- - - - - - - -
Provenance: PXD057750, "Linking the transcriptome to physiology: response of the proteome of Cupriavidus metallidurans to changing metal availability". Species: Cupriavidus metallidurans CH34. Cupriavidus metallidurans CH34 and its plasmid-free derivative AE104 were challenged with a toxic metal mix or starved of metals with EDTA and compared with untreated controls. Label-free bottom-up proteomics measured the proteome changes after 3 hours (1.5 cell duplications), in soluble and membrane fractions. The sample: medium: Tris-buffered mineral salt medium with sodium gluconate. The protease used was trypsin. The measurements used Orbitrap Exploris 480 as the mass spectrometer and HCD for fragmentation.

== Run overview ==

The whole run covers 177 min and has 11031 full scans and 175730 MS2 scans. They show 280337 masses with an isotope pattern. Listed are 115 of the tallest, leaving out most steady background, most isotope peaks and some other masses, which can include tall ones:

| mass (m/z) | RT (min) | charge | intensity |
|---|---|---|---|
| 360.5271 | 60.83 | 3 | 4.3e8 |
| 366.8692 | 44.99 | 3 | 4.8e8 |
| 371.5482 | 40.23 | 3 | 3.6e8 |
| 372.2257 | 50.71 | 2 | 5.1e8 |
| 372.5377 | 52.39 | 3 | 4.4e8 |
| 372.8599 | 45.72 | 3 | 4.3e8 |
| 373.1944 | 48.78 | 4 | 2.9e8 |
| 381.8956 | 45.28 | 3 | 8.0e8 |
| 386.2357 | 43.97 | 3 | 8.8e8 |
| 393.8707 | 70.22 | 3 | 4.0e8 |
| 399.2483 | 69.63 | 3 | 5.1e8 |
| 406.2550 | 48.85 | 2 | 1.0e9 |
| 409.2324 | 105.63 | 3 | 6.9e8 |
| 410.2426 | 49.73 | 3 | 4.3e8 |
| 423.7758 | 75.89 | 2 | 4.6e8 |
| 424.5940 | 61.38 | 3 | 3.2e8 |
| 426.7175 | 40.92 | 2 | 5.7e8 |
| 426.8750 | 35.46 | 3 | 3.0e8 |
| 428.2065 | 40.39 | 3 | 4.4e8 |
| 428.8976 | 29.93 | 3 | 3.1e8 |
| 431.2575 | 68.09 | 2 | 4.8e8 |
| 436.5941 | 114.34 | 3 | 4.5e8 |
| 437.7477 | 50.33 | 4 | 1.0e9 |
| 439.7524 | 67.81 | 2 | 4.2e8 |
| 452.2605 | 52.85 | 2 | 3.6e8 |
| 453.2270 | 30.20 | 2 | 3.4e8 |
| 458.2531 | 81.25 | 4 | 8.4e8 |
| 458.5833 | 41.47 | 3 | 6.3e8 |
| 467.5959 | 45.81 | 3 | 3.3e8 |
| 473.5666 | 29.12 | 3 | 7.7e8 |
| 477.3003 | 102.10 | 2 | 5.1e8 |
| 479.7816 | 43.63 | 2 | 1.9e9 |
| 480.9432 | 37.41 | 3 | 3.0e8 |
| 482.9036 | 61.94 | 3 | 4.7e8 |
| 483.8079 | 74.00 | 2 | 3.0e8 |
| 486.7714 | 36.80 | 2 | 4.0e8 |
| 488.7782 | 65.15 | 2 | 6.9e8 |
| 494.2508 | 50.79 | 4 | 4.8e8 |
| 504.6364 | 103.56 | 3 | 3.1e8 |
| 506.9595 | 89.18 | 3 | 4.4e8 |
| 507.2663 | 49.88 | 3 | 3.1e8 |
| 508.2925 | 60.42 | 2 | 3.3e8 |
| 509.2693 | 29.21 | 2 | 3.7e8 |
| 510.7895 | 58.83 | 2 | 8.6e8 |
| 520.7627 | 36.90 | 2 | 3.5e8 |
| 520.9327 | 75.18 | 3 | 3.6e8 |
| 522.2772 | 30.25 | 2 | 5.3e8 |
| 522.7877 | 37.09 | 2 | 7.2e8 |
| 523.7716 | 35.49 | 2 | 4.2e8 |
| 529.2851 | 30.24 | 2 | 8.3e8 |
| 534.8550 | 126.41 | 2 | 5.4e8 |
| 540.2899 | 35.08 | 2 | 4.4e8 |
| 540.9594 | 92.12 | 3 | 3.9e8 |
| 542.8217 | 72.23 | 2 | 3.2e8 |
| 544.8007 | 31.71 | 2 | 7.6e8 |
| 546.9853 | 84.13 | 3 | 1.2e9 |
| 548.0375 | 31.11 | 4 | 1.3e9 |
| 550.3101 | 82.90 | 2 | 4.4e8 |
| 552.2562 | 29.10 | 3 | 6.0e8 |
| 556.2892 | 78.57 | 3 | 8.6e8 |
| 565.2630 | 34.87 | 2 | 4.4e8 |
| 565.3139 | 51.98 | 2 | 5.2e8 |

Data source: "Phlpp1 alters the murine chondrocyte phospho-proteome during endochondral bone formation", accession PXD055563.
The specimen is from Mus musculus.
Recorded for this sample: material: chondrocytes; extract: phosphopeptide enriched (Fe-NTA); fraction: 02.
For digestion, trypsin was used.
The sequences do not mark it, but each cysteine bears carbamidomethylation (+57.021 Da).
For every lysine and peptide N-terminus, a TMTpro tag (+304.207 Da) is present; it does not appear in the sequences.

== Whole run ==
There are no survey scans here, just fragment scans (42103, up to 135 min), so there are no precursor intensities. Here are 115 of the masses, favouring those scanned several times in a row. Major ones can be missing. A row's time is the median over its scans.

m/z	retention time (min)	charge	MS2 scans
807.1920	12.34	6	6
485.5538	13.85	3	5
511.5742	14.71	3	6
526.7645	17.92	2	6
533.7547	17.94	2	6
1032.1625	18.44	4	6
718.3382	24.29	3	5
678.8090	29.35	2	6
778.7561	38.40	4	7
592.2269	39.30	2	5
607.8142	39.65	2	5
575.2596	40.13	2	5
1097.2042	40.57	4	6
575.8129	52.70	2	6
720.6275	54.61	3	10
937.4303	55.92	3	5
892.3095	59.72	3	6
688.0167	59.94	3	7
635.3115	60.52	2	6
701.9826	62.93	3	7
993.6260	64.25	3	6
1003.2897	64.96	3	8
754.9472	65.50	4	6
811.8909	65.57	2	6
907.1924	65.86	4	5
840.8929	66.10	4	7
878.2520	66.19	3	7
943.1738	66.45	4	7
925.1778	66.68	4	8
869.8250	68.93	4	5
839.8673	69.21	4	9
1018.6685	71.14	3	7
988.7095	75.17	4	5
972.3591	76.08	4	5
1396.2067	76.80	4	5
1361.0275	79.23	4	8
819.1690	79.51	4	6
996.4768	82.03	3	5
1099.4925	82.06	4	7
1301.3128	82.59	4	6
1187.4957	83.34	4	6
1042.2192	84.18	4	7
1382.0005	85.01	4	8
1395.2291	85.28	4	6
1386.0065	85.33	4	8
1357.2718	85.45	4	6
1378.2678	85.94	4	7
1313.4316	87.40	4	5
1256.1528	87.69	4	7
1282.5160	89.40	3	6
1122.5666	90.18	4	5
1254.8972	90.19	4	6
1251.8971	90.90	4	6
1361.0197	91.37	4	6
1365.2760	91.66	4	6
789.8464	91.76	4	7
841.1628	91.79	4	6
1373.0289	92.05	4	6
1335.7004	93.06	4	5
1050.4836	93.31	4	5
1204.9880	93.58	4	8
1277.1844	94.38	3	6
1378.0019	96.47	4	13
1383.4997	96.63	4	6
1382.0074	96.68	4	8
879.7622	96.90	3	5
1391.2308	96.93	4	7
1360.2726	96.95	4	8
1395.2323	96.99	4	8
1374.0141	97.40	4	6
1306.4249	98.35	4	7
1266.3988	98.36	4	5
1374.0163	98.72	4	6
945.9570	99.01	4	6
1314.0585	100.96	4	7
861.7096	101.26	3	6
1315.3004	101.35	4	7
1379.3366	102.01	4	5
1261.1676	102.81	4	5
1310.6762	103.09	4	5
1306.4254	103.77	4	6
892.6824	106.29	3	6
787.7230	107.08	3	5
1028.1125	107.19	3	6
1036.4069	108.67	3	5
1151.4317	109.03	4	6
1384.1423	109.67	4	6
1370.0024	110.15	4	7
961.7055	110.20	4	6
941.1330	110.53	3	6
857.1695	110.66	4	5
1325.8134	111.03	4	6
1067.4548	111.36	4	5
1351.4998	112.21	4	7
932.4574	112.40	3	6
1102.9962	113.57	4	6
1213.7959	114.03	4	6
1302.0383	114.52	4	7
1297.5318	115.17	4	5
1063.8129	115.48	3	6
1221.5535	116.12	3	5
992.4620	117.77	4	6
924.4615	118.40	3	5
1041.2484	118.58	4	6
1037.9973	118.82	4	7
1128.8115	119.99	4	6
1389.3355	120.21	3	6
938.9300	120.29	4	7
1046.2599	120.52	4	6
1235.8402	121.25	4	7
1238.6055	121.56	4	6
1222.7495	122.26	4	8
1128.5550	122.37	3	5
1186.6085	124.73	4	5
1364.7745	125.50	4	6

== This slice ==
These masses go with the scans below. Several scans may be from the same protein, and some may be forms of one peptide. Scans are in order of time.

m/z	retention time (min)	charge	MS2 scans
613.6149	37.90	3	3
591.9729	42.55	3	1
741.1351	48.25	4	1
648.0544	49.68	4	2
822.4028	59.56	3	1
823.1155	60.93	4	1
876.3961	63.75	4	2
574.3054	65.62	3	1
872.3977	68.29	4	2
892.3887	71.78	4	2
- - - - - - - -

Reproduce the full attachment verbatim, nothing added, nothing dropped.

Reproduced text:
Provenance: PXD057750, "Linking the transcriptome to physiology: response of the proteome of Cupriavidus metallidurans to changing metal availability". Species: Cupriavidus metallidurans CH34. Cupriavidus metallidurans CH34 and its plasmid-free derivative AE104 were challenged with a toxic metal mix or starved of metals with EDTA and compared with untreated controls. Label-free bottom-up proteomics measured the proteome changes after 3 hours (1.5 cell duplications), in soluble and membrane fractions. The sample: medium: Tris-buffered mineral salt medium with sodium gluconate. The protease used was trypsin. The measurements used Orbitrap Exploris 480 as the mass spectrometer and HCD for fragmentation.

== Run overview ==

The whole run covers 177 min and has 11031 full scans and 175730 MS2 scans. They show 280337 masses with an isotope pattern. Listed are 115 of the tallest, leaving out most steady background, most isotope peaks and some other masses, which can include tall ones:

| mass (m/z) | RT (min) | charge | intensity |
|---|---|---|---|
| 360.5271 | 60.83 | 3 | 4.3e8 |
| 366.8692 | 44.99 | 3 | 4.8e8 |
| 371.5482 | 40.23 | 3 | 3.6e8 |
| 372.2257 | 50.71 | 2 | 5.1e8 |
| 372.5377 | 52.39 | 3 | 4.4e8 |
| 372.8599 | 45.72 | 3 | 4.3e8 |
| 373.1944 | 48.78 | 4 | 2.9e8 |
| 381.8956 | 45.28 | 3 | 8.0e8 |
| 386.2357 | 43.97 | 3 | 8.8e8 |
| 393.8707 | 70.22 | 3 | 4.0e8 |
| 399.2483 | 69.63 | 3 | 5.1e8 |
| 406.2550 | 48.85 | 2 | 1.0e9 |
| 409.2324 | 105.63 | 3 | 6.9e8 |
| 410.2426 | 49.73 | 3 | 4.3e8 |
| 423.7758 | 75.89 | 2 | 4.6e8 |
| 424.5940 | 61.38 | 3 | 3.2e8 |
| 426.7175 | 40.92 | 2 | 5.7e8 |
| 426.8750 | 35.46 | 3 | 3.0e8 |
| 428.2065 | 40.39 | 3 | 4.4e8 |
| 428.8976 | 29.93 | 3 | 3.1e8 |
| 431.2575 | 68.09 | 2 | 4.8e8 |
| 436.5941 | 114.34 | 3 | 4.5e8 |
| 437.7477 | 50.33 | 4 | 1.0e9 |
| 439.7524 | 67.81 | 2 | 4.2e8 |
| 452.2605 | 52.85 | 2 | 3.6e8 |
| 453.2270 | 30.20 | 2 | 3.4e8 |
| 458.2531 | 81.25 | 4 | 8.4e8 |
| 458.5833 | 41.47 | 3 | 6.3e8 |
| 467.5959 | 45.81 | 3 | 3.3e8 |
| 473.5666 | 29.12 | 3 | 7.7e8 |
| 477.3003 | 102.10 | 2 | 5.1e8 |
| 479.7816 | 43.63 | 2 | 1.9e9 |
| 480.9432 | 37.41 | 3 | 3.0e8 |
| 482.9036 | 61.94 | 3 | 4.7e8 |
| 483.8079 | 74.00 | 2 | 3.0e8 |
| 486.7714 | 36.80 | 2 | 4.0e8 |
| 488.7782 | 65.15 | 2 | 6.9e8 |
| 494.2508 | 50.79 | 4 | 4.8e8 |
| 504.6364 | 103.56 | 3 | 3.1e8 |
| 506.9595 | 89.18 | 3 | 4.4e8 |
| 507.2663 | 49.88 | 3 | 3.1e8 |
| 508.2925 | 60.42 | 2 | 3.3e8 |
| 509.2693 | 29.21 | 2 | 3.7e8 |
| 510.7895 | 58.83 | 2 | 8.6e8 |
| 520.7627 | 36.90 | 2 | 3.5e8 |
| 520.9327 | 75.18 | 3 | 3.6e8 |
| 522.2772 | 30.25 | 2 | 5.3e8 |
| 522.7877 | 37.09 | 2 | 7.2e8 |
| 523.7716 | 35.49 | 2 | 4.2e8 |
| 529.2851 | 30.24 | 2 | 8.3e8 |
| 534.8550 | 126.41 | 2 | 5.4e8 |
| 540.2899 | 35.08 | 2 | 4.4e8 |
| 540.9594 | 92.12 | 3 | 3.9e8 |
| 542.8217 | 72.23 | 2 | 3.2e8 |
| 544.8007 | 31.71 | 2 | 7.6e8 |
| 546.9853 | 84.13 | 3 | 1.2e9 |
| 548.0375 | 31.11 | 4 | 1.3e9 |
| 550.3101 | 82.90 | 2 | 4.4e8 |
| 552.2562 | 29.10 | 3 | 6.0e8 |
| 556.2892 | 78.57 | 3 | 8.6e8 |
| 565.2630 | 34.87 | 2 | 4.4e8 |
| 565.3139 | 51.98 | 2 | 5.2e8 |

Data source: "Phlpp1 alters the murine chondrocyte phospho-proteome during endochondral bone formation", accession PXD055563.
The specimen is from Mus musculus.
Recorded for this sample: material: chondrocytes; extract: phosphopeptide enriched (Fe-NTA); fraction: 02.
For digestion, trypsin was used.
The sequences do not mark it, but each cysteine bears carbamidomethylation (+57.021 Da).
For every lysine and peptide N-terminus, a TMTpro tag (+304.207 Da) is present; it does not appear in the sequences.

== Whole run ==
There are no survey scans here, just fragment scans (42103, up to 135 min), so there are no precursor intensities. Here are 115 of the masses, favouring those scanned several times in a row. Major ones can be missing. A row's time is the median over its scans.

m/z	retention time (min)	charge	MS2 scans
807.1920	12.34	6	6
485.5538	13.85	3	5
511.5742	14.71	3	6
526.7645	17.92	2	6
533.7547	17.94	2	6
1032.1625	18.44	4	6
718.3382	24.29	3	5
678.8090	29.35	2	6
778.7561	38.40	4	7
592.2269	39.30	2	5
607.8142	39.65	2	5
575.2596	40.13	2	5
1097.2042	40.57	4	6
575.8129	52.70	2	6
720.6275	54.61	3	10
937.4303	55.92	3	5
892.3095	59.72	3	6
688.0167	59.94	3	7
635.3115	60.52	2	6
701.9826	62.93	3	7
993.6260	64.25	3	6
1003.2897	64.96	3	8
754.9472	65.50	4	6
811.8909	65.57	2	6
907.1924	65.86	4	5
840.8929	66.10	4	7
878.2520	66.19	3	7
943.1738	66.45	4	7
925.1778	66.68	4	8
869.8250	68.93	4	5
839.8673	69.21	4	9
1018.6685	71.14	3	7
988.7095	75.17	4	5
972.3591	76.08	4	5
1396.2067	76.80	4	5
1361.0275	79.23	4	8
819.1690	79.51	4	6
996.4768	82.03	3	5
1099.4925	82.06	4	7
1301.3128	82.59	4	6
1187.4957	83.34	4	6
1042.2192	84.18	4	7
1382.0005	85.01	4	8
1395.2291	85.28	4	6
1386.0065	85.33	4	8
1357.2718	85.45	4	6
1378.2678	85.94	4	7
1313.4316	87.40	4	5
1256.1528	87.69	4	7
1282.5160	89.40	3	6
1122.5666	90.18	4	5
1254.8972	90.19	4	6
1251.8971	90.90	4	6
1361.0197	91.37	4	6
1365.2760	91.66	4	6
789.8464	91.76	4	7
841.1628	91.79	4	6
1373.0289	92.05	4	6
1335.7004	93.06	4	5
1050.4836	93.31	4	5
1204.9880	93.58	4	8
1277.1844	94.38	3	6
1378.0019	96.47	4	13
1383.4997	96.63	4	6
1382.0074	96.68	4	8
879.7622	96.90	3	5
1391.2308	96.93	4	7
1360.2726	96.95	4	8
1395.2323	96.99	4	8
1374.0141	97.40	4	6
1306.4249	98.35	4	7
1266.3988	98.36	4	5
1374.0163	98.72	4	6
945.9570	99.01	4	6
1314.0585	100.96	4	7
861.7096	101.26	3	6
1315.3004	101.35	4	7
1379.3366	102.01	4	5
1261.1676	102.81	4	5
1310.6762	103.09	4	5
1306.4254	103.77	4	6
892.6824	106.29	3	6
787.7230	107.08	3	5
1028.1125	107.19	3	6
1036.4069	108.67	3	5
1151.4317	109.03	4	6
1384.1423	109.67	4	6
1370.0024	110.15	4	7
961.7055	110.20	4	6
941.1330	110.53	3	6
857.1695	110.66	4	5
1325.8134	111.03	4	6
1067.4548	111.36	4	5
1351.4998	112.21	4	7
932.4574	112.40	3	6
1102.9962	113.57	4	6
1213.7959	114.03	4	6
1302.0383	114.52	4	7
1297.5318	115.17	4	5
1063.8129	115.48	3	6
1221.5535	116.12	3	5
992.4620	117.77	4	6
924.4615	118.40	3	5
1041.2484	118.58	4	6
1037.9973	118.82	4	7
1128.8115	119.99	4	6
1389.3355	120.21	3	6
938.9300	120.29	4	7
1046.2599	120.52	4	6
1235.8402	121.25	4	7
1238.6055	121.56	4	6
1222.7495	122.26	4	8
1128.5550	122.37	3	5
1186.6085	124.73	4	5
1364.7745	125.50	4	6

== This slice ==
These masses go with the scans below. Several scans may be from the same protein, and some may be forms of one peptide. Scans are in order of time.

m/z	retention time (min)	charge	MS2 scans
613.6149	37.90	3	3
591.9729	42.55	3	1
741.1351	48.25	4	1
648.0544	49.68	4	2
822.4028	59.56	3	1
823.1155	60.93	4	1
876.3961	63.75	4	2
574.3054	65.62	3	1
872.3977	68.29	4	2
892.3887	71.78	4	2